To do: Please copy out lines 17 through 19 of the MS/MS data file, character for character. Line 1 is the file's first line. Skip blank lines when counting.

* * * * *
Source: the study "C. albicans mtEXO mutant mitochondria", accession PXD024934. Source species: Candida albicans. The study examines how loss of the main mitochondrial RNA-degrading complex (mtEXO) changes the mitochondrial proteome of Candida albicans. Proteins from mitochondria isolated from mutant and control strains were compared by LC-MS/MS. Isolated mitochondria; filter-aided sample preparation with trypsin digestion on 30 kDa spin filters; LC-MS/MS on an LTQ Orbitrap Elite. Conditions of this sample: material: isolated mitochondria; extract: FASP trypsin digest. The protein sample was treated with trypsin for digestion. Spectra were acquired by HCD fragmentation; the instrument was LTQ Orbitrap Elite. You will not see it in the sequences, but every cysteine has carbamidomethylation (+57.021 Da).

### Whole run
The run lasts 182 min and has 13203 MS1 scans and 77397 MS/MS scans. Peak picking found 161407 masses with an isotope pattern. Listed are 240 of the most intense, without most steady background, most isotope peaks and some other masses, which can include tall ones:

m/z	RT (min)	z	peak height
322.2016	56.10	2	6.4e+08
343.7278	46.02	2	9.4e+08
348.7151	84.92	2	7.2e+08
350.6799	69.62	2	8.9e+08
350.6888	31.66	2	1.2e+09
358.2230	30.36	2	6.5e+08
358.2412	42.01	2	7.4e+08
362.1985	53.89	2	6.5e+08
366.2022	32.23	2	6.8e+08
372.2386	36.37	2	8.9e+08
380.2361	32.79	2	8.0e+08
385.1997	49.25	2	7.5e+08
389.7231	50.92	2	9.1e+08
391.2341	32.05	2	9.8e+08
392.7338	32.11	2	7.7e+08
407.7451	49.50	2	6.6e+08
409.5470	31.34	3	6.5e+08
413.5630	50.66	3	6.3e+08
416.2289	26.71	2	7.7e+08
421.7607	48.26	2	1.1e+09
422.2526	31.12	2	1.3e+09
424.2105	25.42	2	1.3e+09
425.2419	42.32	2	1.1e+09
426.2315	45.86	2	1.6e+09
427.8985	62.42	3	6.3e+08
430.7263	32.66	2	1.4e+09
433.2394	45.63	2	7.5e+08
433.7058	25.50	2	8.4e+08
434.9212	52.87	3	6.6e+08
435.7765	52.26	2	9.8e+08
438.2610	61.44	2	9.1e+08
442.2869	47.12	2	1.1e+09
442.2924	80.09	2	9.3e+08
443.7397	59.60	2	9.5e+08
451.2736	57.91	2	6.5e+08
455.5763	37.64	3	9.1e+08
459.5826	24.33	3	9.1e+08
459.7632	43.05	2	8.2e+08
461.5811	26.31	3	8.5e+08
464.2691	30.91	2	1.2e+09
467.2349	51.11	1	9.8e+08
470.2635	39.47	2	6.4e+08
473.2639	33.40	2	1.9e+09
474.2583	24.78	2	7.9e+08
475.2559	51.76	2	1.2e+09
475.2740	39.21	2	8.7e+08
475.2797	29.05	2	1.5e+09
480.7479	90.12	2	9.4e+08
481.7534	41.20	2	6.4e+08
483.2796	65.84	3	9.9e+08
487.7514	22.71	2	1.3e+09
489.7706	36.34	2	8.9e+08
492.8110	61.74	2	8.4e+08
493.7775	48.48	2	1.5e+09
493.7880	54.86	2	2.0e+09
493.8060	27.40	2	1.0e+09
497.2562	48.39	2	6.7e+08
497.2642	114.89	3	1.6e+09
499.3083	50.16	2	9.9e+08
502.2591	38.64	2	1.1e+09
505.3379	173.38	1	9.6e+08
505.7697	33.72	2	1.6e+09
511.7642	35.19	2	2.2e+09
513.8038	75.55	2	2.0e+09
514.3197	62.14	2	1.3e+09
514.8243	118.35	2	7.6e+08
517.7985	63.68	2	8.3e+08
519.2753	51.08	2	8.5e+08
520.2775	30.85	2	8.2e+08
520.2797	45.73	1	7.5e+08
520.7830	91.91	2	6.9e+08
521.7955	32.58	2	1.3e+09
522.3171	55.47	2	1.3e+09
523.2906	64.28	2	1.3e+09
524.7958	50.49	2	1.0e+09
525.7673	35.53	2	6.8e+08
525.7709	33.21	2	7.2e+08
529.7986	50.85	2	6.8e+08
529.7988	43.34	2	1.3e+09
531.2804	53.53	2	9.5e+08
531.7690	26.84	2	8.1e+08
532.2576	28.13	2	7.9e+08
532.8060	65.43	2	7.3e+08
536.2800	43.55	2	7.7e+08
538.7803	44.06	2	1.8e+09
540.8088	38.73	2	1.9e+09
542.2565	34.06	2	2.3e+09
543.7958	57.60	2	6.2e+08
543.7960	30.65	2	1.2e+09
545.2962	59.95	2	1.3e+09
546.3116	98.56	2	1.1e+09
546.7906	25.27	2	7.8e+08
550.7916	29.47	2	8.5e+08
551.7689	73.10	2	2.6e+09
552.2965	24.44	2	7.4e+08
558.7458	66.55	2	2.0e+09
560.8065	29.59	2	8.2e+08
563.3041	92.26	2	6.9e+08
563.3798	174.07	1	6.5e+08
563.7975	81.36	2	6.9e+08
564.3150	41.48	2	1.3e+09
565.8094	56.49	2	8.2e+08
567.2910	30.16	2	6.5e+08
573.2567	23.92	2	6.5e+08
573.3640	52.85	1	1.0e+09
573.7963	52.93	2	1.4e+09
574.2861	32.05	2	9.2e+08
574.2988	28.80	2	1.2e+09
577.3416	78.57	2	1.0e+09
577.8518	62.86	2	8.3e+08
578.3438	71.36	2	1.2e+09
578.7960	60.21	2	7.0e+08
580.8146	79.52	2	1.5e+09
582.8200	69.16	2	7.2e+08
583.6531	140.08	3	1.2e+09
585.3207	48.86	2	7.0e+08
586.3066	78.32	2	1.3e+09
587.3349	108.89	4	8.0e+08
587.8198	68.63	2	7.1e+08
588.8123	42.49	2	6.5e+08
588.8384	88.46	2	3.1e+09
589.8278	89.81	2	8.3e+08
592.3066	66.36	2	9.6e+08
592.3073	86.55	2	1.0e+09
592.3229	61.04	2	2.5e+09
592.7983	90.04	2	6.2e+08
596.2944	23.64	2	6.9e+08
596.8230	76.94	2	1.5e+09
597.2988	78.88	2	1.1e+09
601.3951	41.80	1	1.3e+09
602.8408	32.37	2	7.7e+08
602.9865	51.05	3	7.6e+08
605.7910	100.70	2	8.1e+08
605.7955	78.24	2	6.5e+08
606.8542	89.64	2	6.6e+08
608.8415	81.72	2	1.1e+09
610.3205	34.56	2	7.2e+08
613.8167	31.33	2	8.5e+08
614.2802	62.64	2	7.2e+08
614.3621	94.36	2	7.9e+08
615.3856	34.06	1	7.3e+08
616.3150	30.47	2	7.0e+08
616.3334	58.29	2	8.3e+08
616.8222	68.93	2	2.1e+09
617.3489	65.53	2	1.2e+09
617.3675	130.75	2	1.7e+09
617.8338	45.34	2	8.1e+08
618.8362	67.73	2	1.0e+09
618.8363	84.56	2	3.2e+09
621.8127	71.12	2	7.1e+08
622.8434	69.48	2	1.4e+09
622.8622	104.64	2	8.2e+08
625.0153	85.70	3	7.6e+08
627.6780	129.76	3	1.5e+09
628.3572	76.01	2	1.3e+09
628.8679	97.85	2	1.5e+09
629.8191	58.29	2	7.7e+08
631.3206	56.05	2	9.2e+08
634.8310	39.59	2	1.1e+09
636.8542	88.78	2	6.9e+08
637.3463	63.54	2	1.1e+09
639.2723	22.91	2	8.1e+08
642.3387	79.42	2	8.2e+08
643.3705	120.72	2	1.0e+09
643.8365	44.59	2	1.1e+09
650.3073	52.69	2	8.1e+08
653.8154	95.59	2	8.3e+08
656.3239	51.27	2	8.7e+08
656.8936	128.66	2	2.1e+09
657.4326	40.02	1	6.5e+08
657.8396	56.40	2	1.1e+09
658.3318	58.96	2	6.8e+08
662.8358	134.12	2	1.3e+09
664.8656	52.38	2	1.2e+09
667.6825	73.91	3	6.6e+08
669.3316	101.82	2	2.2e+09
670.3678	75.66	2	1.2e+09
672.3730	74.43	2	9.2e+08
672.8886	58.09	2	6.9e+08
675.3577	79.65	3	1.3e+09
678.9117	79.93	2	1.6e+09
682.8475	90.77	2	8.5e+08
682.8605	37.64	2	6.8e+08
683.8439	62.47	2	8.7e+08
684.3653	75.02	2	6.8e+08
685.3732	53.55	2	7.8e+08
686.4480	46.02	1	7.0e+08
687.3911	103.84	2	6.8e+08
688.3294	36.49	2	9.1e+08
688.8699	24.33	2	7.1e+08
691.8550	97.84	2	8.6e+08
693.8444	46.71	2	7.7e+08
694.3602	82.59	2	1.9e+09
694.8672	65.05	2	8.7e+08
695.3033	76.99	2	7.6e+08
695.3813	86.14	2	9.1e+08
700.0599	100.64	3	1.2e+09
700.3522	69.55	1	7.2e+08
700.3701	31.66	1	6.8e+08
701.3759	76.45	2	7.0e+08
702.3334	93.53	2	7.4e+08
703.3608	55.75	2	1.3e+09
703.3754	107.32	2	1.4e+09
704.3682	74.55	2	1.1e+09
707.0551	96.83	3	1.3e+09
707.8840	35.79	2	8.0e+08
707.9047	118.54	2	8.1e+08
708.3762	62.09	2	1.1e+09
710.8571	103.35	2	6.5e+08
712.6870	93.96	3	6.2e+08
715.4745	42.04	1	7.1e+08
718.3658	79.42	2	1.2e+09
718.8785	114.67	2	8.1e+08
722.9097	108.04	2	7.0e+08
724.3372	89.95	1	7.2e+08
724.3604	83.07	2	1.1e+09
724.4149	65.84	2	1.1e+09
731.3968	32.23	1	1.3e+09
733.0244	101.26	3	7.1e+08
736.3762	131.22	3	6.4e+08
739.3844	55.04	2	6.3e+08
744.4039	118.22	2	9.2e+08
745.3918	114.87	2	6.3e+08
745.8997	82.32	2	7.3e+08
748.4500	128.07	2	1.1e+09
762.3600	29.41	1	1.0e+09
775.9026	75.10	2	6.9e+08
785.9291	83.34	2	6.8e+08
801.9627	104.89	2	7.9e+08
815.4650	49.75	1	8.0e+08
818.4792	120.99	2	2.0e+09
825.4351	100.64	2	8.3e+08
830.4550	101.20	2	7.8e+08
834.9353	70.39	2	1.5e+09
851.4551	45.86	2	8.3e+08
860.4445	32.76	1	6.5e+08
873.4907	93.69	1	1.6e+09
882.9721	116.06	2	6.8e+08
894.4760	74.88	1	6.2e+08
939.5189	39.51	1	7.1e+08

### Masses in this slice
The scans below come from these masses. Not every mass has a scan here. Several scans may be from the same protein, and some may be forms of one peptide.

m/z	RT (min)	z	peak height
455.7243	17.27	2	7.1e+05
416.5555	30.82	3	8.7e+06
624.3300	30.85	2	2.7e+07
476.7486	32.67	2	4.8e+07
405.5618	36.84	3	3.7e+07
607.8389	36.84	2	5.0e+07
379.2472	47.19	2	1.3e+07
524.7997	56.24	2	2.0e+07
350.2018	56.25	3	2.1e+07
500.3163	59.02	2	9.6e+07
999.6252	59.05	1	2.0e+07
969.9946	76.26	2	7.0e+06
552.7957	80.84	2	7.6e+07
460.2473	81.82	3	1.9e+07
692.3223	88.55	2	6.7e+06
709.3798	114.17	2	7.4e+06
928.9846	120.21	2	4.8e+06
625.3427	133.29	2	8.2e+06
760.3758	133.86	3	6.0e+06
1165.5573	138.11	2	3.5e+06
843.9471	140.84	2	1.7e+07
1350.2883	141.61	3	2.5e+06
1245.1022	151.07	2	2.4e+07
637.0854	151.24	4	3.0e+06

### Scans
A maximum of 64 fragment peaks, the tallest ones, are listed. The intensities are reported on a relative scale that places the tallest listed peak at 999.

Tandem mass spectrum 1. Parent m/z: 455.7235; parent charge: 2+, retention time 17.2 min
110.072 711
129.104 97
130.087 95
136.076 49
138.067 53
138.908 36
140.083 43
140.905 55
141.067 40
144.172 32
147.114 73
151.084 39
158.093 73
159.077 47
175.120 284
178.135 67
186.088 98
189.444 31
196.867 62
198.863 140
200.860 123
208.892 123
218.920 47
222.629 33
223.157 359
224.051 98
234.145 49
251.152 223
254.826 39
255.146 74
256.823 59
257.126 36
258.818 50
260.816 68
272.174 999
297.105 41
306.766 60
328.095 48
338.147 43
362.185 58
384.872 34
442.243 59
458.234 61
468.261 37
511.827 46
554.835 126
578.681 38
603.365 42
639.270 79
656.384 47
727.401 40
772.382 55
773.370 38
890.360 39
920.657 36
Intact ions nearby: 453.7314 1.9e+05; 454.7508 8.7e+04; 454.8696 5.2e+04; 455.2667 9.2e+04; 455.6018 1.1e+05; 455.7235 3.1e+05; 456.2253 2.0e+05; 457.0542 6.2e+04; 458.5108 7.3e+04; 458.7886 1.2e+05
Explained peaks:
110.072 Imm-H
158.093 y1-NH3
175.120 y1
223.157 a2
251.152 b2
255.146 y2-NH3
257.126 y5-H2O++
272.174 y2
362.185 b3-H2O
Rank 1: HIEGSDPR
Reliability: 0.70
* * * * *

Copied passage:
389.7231	50.92	2	9.1e+08
391.2341	32.05	2	9.8e+08
392.7338	32.11	2	7.7e+08